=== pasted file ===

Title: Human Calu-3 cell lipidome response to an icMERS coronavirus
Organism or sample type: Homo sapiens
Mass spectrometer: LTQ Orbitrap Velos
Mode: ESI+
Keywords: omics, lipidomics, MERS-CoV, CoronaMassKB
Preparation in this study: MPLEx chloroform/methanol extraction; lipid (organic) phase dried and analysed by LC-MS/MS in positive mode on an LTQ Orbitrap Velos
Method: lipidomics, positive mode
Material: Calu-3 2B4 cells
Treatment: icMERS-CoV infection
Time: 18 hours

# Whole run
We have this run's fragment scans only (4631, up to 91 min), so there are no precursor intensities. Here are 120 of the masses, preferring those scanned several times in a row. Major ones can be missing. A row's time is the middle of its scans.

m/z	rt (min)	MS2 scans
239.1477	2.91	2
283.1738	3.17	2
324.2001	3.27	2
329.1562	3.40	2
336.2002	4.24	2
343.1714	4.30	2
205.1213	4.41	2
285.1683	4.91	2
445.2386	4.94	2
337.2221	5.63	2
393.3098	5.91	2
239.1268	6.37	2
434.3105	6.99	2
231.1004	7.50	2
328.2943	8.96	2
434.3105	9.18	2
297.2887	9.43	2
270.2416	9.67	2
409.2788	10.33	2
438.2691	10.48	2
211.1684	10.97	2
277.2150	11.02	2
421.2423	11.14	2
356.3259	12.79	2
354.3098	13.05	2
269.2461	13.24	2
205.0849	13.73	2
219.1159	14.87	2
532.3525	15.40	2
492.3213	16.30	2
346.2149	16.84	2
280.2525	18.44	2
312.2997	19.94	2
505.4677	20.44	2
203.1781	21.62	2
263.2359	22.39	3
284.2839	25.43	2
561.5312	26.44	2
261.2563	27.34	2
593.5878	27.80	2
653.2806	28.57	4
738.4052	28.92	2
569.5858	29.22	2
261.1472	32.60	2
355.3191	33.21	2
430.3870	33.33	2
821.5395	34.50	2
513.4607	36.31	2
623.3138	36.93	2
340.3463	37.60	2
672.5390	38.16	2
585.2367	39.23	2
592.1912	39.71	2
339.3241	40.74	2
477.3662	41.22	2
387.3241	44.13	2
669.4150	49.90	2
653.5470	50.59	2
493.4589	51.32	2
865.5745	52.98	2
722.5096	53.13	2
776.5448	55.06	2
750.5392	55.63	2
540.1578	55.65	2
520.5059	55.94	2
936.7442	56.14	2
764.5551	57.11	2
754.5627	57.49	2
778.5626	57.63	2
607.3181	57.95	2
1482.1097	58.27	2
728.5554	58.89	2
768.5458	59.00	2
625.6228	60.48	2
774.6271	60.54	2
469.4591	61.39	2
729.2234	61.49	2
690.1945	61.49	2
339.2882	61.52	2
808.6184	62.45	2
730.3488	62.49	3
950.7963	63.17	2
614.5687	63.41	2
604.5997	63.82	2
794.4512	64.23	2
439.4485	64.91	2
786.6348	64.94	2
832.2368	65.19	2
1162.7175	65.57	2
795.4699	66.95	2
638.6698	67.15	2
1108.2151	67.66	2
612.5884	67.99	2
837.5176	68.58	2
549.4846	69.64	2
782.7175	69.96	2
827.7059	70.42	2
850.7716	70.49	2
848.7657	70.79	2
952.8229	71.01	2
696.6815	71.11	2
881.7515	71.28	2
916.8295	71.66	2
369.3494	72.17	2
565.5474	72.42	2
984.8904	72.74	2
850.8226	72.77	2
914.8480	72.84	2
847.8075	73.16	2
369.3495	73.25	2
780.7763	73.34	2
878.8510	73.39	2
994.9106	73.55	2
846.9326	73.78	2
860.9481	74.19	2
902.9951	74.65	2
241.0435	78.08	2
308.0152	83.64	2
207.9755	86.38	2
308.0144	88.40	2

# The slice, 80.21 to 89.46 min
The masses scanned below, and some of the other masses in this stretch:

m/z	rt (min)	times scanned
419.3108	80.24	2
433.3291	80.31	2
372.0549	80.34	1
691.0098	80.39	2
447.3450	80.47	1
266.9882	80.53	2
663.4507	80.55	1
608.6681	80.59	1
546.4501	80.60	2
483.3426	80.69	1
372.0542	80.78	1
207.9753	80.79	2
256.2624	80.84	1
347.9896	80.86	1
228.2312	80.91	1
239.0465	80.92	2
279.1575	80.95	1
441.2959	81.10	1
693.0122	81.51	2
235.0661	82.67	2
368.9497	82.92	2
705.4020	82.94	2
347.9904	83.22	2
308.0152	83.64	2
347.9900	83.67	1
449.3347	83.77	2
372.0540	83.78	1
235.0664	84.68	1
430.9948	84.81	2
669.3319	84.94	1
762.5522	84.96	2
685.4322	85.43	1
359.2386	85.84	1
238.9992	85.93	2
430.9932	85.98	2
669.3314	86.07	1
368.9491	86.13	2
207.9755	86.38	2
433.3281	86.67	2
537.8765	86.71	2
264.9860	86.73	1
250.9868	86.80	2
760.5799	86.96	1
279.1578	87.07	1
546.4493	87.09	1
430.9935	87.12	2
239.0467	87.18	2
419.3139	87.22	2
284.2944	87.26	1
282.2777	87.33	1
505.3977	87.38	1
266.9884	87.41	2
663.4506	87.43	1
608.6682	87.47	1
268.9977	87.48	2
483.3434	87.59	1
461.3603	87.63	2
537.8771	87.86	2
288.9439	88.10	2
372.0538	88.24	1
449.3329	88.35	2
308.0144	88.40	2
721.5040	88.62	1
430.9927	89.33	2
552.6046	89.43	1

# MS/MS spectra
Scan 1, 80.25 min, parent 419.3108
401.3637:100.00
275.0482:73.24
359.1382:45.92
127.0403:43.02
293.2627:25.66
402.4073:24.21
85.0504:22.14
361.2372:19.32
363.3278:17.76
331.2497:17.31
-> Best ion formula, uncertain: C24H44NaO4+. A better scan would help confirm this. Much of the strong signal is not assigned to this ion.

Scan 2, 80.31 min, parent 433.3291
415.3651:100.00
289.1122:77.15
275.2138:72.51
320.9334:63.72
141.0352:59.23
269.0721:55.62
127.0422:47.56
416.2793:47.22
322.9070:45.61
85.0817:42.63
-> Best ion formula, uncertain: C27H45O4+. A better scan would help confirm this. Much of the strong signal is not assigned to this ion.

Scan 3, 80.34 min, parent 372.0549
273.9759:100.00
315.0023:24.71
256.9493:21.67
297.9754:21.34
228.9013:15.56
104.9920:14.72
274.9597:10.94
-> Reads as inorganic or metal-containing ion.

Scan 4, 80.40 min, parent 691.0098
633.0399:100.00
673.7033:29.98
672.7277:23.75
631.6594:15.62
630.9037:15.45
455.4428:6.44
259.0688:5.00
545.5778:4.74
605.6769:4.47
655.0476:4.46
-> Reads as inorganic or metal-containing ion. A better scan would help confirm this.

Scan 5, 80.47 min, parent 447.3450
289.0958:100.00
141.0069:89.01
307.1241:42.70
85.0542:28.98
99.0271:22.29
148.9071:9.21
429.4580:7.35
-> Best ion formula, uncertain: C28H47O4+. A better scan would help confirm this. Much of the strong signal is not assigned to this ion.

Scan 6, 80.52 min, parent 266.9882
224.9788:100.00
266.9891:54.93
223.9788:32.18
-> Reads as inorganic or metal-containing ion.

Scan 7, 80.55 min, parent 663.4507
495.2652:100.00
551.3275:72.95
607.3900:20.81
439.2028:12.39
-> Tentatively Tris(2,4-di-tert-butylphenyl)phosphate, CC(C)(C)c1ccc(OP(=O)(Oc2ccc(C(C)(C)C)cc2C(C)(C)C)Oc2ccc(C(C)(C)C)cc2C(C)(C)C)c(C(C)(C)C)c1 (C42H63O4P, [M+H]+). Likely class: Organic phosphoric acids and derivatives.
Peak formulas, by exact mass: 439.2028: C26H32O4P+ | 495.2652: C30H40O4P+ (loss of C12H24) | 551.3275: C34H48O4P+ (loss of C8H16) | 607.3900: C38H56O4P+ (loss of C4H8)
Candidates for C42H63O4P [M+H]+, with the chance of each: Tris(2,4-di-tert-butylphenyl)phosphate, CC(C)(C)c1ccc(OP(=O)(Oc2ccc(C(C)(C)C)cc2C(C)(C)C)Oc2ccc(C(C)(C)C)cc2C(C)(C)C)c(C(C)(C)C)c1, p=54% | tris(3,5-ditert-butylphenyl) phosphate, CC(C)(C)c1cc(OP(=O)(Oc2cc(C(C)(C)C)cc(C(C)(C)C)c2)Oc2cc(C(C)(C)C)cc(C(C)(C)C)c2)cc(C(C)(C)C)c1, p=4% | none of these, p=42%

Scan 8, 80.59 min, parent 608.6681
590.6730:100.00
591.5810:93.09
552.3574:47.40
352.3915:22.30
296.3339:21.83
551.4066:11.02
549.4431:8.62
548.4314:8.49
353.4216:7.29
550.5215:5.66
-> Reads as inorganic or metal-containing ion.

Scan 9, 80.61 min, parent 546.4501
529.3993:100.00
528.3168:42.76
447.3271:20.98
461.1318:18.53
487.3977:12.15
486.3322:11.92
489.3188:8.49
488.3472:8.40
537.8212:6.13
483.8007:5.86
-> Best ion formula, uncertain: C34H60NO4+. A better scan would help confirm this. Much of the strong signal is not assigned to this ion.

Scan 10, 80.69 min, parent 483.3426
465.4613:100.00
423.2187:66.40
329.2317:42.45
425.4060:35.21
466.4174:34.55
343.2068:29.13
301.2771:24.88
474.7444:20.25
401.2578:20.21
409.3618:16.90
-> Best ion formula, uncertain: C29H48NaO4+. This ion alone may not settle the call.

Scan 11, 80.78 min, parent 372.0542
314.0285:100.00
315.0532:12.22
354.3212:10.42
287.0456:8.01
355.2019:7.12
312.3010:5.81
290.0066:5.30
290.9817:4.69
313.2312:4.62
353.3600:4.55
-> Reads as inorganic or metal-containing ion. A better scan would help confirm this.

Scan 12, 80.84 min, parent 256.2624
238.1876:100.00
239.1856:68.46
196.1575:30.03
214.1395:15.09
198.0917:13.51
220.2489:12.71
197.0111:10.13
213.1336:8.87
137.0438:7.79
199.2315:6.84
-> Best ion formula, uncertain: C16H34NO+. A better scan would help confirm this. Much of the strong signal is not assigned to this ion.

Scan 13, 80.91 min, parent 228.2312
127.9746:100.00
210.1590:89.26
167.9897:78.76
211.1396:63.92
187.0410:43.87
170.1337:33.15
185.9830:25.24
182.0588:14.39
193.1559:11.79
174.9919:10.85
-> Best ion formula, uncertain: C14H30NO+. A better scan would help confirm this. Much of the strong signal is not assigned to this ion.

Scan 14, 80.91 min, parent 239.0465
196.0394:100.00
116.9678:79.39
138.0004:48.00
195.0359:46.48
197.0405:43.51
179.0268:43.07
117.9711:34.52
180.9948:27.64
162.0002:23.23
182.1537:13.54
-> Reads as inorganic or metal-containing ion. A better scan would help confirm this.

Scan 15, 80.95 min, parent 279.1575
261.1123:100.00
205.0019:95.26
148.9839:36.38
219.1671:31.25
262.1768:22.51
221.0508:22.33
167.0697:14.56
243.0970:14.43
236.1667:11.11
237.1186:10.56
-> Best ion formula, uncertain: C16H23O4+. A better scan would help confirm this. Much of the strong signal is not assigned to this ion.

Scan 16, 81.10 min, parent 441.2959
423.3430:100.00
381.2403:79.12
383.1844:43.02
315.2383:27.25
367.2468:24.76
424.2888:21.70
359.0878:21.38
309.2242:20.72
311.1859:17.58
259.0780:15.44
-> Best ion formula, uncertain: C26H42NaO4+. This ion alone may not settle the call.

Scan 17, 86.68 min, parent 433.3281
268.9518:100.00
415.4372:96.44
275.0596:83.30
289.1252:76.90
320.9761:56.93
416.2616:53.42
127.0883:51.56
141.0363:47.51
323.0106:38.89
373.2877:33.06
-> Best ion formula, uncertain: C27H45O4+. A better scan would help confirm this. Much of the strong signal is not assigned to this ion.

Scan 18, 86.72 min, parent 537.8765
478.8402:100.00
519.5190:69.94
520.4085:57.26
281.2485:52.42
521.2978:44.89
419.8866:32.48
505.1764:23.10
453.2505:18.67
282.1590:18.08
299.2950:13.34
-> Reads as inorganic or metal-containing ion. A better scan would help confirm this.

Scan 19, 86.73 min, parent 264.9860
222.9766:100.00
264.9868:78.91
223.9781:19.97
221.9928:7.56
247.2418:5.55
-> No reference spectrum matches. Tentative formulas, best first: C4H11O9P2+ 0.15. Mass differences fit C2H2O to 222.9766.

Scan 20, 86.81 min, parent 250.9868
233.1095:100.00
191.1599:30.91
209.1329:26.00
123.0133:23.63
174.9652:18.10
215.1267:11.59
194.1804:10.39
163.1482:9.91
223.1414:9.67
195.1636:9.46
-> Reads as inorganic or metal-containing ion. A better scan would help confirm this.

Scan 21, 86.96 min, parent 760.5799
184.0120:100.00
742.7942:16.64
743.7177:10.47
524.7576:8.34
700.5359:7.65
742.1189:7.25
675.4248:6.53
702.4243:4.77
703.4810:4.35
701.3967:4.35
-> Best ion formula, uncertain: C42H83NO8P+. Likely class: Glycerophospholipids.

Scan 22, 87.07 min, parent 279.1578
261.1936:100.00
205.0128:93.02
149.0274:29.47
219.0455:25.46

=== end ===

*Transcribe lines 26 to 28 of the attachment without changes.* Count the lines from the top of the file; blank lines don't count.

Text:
434.3105	6.99	2
231.1004	7.50	2
328.2943	8.96	2